The collaboration; it’s brought us the good (BadGirlRiRi x PUMA), the trend-setting (Seditionaries x The Sex Pistols), and the “I’m not paying £100 for that ‘Purpose’ tour merch tee” (Justin Bieber x Jerry Lorenzo).

Music and fashion has had a mutually beneficial, innovative and stimulating relationship for decades. Designers want musicians to wear their designs, and musicians want free clothes. Cheeky.

I’m just wondering the reasoning behind why big name brands bring in the big name musicians for collab collections? There are collaborations that make sense, you can easily and obviously see the benefits each side of the collab will gain – whether it’s dollar, publicity or what the two parties stand for is similar. Many can easily slot into one of these categories, but what about those that don’t?

H&M joined the collaborative bandwagon about 15 years ago when they released a collection with Karl Lagerfield – and they’ve kept the theme running with further partnered collections with huge designers since then. They had Roberto Calvalli in 2007, Comme des Garçons in 2008, Versace in 2011/2012, and Balmain in 2015. The list is as impressive as it is consistently fab. All of these collections were hugely successful at the time of their release. With these collaborations, the two parties were working towards narrowing the often cavernous gap between high street and high end. And that’s something us sorry people are very thankful for.

But what place do musicians have in the fashion world? And just how much say should they have in the designing process? Would you trust a singer who’s outfits are more often than not picked out by their experienced stylist? We all know that most famous people couldn’t dress pre-fame, just look at the entire cast of Geordie Shore.

These collabs are meant to make the exclusive accessible for everybody. Bring the unattainable to a reality – dress like your fave artist. Keep a piece of them with you. You know the saying, if you can’t join them, dress like them and pretend you’re Beyoncé whilst dancing round your room in a skirt she may or may not have had some input in designing (circa H&M x Beyoncé collab 2003).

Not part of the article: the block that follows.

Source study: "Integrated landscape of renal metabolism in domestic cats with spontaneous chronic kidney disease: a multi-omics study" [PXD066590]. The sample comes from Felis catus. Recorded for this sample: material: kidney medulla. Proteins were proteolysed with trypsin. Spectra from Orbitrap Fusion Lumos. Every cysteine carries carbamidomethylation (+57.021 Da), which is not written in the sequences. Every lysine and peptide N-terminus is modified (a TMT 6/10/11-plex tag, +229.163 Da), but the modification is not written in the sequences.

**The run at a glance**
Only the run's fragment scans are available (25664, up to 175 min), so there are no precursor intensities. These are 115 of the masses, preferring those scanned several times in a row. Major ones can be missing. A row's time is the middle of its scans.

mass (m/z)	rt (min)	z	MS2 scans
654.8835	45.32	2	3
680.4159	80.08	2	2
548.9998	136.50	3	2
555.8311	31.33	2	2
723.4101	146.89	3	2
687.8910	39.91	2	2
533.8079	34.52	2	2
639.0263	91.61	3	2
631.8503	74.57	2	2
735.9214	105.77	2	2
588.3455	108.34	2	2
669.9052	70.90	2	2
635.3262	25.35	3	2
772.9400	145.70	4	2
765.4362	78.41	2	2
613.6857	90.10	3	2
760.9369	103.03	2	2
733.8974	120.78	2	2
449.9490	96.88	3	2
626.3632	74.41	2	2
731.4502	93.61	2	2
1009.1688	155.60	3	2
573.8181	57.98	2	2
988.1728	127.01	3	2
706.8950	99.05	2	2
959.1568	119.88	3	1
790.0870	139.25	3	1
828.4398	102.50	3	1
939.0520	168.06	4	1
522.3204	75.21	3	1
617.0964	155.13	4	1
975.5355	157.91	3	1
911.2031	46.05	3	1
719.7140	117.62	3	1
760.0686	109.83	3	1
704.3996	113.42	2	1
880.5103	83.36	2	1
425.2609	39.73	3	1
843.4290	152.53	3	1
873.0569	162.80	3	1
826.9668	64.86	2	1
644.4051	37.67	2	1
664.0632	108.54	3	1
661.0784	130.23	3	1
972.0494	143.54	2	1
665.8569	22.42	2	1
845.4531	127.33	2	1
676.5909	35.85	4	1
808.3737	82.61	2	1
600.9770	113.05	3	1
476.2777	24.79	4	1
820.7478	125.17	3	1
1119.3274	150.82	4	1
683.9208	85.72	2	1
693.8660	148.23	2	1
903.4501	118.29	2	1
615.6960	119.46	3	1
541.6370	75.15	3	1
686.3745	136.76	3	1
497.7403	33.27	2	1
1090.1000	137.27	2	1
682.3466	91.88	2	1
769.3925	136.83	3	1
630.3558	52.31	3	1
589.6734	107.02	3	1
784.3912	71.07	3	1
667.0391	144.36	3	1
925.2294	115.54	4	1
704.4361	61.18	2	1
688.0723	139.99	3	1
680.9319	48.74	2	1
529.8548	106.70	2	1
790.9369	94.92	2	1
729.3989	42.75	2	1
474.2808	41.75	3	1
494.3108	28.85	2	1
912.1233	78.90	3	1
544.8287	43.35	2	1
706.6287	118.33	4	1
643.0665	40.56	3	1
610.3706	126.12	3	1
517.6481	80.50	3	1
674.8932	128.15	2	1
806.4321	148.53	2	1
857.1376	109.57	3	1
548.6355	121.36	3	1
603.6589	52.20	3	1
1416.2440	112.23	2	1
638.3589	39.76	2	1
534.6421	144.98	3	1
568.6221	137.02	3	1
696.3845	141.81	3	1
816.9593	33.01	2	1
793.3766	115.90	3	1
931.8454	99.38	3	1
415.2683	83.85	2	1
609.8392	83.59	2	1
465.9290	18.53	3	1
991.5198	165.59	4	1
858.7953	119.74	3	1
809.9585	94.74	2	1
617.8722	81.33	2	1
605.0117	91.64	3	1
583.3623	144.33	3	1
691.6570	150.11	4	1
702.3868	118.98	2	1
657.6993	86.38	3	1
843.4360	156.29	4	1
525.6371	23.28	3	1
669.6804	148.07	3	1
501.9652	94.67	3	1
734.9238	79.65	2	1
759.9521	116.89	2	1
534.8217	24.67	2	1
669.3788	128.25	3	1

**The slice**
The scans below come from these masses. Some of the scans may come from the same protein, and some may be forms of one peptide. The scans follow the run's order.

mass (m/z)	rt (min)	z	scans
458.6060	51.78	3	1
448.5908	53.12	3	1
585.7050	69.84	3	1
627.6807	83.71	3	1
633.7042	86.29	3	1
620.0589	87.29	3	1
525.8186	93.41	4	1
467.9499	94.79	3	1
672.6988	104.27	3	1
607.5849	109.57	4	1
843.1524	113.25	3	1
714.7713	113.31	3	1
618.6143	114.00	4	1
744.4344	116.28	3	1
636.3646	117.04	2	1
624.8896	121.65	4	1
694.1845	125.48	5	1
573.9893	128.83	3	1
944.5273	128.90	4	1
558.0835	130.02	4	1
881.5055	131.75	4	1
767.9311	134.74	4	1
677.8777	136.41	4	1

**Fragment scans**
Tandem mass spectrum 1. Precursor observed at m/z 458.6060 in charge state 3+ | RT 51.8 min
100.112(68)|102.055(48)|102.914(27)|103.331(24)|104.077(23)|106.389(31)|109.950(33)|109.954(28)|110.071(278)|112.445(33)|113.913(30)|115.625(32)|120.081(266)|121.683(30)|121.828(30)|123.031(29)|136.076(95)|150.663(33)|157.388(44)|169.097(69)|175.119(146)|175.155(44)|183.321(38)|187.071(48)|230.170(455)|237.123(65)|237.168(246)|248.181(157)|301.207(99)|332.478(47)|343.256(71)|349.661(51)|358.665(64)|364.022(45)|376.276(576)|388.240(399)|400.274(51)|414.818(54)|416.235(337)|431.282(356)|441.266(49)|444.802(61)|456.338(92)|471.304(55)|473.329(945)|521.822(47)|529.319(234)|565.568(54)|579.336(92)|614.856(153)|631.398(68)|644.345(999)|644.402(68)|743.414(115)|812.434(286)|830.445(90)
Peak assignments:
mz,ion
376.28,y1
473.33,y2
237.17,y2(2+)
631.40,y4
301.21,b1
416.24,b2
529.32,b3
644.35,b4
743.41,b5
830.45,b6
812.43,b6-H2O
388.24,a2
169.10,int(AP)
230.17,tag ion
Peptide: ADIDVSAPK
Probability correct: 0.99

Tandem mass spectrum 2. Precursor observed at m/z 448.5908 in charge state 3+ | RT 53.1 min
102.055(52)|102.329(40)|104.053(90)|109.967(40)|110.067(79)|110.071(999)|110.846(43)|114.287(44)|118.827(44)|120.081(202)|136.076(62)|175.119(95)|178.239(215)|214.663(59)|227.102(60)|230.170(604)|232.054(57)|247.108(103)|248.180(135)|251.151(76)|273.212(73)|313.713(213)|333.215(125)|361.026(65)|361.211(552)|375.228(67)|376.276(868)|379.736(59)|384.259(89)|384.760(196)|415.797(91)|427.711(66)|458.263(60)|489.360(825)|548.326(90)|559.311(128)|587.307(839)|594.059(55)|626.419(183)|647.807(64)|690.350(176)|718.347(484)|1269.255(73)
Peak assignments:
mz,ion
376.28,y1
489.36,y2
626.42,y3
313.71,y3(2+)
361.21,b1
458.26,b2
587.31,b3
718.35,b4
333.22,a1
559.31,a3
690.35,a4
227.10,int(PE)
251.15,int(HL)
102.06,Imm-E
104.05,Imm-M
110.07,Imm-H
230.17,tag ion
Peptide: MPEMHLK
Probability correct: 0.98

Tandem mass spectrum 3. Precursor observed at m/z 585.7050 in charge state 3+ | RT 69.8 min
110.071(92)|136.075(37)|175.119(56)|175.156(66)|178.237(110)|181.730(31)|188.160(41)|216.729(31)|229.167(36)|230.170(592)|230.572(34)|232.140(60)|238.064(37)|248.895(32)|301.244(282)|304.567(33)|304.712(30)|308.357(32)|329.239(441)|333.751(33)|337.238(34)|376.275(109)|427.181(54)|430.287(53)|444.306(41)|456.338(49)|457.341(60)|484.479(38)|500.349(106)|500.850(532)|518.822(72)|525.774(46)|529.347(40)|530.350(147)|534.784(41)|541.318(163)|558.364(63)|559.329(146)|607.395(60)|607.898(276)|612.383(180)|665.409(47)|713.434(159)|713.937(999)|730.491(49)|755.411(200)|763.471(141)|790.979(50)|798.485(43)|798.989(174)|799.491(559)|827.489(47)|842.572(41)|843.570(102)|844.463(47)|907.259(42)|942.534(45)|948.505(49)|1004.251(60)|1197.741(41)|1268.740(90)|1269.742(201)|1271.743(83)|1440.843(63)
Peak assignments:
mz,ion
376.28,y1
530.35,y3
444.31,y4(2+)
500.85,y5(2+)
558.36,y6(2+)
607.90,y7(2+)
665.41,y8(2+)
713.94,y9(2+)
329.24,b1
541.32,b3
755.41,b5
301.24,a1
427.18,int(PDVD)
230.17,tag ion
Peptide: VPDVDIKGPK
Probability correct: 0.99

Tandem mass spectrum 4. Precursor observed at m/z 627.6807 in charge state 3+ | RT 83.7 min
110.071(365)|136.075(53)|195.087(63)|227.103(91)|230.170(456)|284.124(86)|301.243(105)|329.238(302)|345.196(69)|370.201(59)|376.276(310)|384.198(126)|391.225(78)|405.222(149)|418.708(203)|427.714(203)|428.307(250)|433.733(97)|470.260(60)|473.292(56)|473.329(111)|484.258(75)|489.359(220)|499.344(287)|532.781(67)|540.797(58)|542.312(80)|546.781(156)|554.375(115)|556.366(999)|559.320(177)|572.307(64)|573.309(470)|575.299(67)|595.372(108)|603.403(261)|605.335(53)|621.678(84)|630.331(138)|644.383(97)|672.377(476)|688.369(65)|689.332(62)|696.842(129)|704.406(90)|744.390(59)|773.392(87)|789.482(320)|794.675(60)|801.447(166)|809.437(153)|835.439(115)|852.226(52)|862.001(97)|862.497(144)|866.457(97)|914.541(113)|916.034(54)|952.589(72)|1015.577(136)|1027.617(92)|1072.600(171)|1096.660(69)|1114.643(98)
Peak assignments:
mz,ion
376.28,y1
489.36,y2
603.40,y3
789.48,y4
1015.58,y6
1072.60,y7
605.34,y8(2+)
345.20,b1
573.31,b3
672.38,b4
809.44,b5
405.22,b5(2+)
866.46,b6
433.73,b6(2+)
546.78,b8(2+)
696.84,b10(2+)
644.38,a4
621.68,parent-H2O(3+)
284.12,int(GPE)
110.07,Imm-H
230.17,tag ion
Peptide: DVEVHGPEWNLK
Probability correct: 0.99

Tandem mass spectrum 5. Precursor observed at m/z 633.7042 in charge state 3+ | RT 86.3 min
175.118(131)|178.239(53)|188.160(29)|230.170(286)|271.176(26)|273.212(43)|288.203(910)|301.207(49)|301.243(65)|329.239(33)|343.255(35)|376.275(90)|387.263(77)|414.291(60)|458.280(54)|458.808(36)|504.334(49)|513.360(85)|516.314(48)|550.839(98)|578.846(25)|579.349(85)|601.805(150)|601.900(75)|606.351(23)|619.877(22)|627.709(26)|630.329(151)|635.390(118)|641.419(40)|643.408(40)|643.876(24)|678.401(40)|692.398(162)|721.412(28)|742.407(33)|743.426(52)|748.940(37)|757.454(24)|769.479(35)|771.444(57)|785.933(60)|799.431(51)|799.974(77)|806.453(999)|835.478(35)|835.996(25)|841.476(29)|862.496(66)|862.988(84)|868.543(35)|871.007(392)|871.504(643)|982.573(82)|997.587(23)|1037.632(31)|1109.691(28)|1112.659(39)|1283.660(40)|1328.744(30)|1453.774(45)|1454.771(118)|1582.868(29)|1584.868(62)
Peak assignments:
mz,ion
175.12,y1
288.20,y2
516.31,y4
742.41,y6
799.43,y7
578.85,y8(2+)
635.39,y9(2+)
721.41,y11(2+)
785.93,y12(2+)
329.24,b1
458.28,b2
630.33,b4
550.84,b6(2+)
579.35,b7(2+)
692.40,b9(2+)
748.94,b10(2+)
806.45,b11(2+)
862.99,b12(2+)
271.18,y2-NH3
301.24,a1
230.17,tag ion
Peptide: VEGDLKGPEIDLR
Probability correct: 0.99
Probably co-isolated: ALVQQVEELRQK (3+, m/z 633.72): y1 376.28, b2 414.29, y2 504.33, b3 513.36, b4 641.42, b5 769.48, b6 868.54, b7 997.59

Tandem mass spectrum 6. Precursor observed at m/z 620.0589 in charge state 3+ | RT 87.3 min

Pop stars are often put on a pedestal and their fashion idolised by the masses, but do these stars dress so well that they have a say in influencing professional designers, big brands and eventually the masses?

Soon, we’ve got the H&M and Zara Larsson collaboration coming to stores and online. And for H&M’s target audience – they’re probably absolutely nailing it. But all I know about Zara Larsson is that she has that annoyingly catchy song I wish I didn’t like. And that is kinda the same for the collection.

Like, I don’t think I’d ever wear a hot pink cap with ‘lush life’ written across the forehead. I don’t think I’d even have worn it during the noughties when caps and slogans were all the rage. But I feel like I kinda want to wear it.

Zara said there was a “strong theme of empowerment and feminism”, with streetwear come gymwear come stagewear pieces in her collection. Although, I just wish this “strong theme of empowerment and feminist” message was more than just a slogan “cats against catcalling” scrawled next to a print of a pussycat on a denim jacket.

Pernilla Wohlfahrt, H&M’s Head of Design, told Billboard“For us, the most important thing is that we collaborate with personalities that hold a unique style and have a high knowledge about fashion. Music and fashion have always inspired one another. I think this will be ongoing phenomena.” And she ain’t wrong. I just maybe think instead of collaborating with people who genuinely do have that fashion knowledge, or who have something important they wanna say, they collaborate with who their target audience will be most inclined to buy from.

But I suppose that’s just business, baby.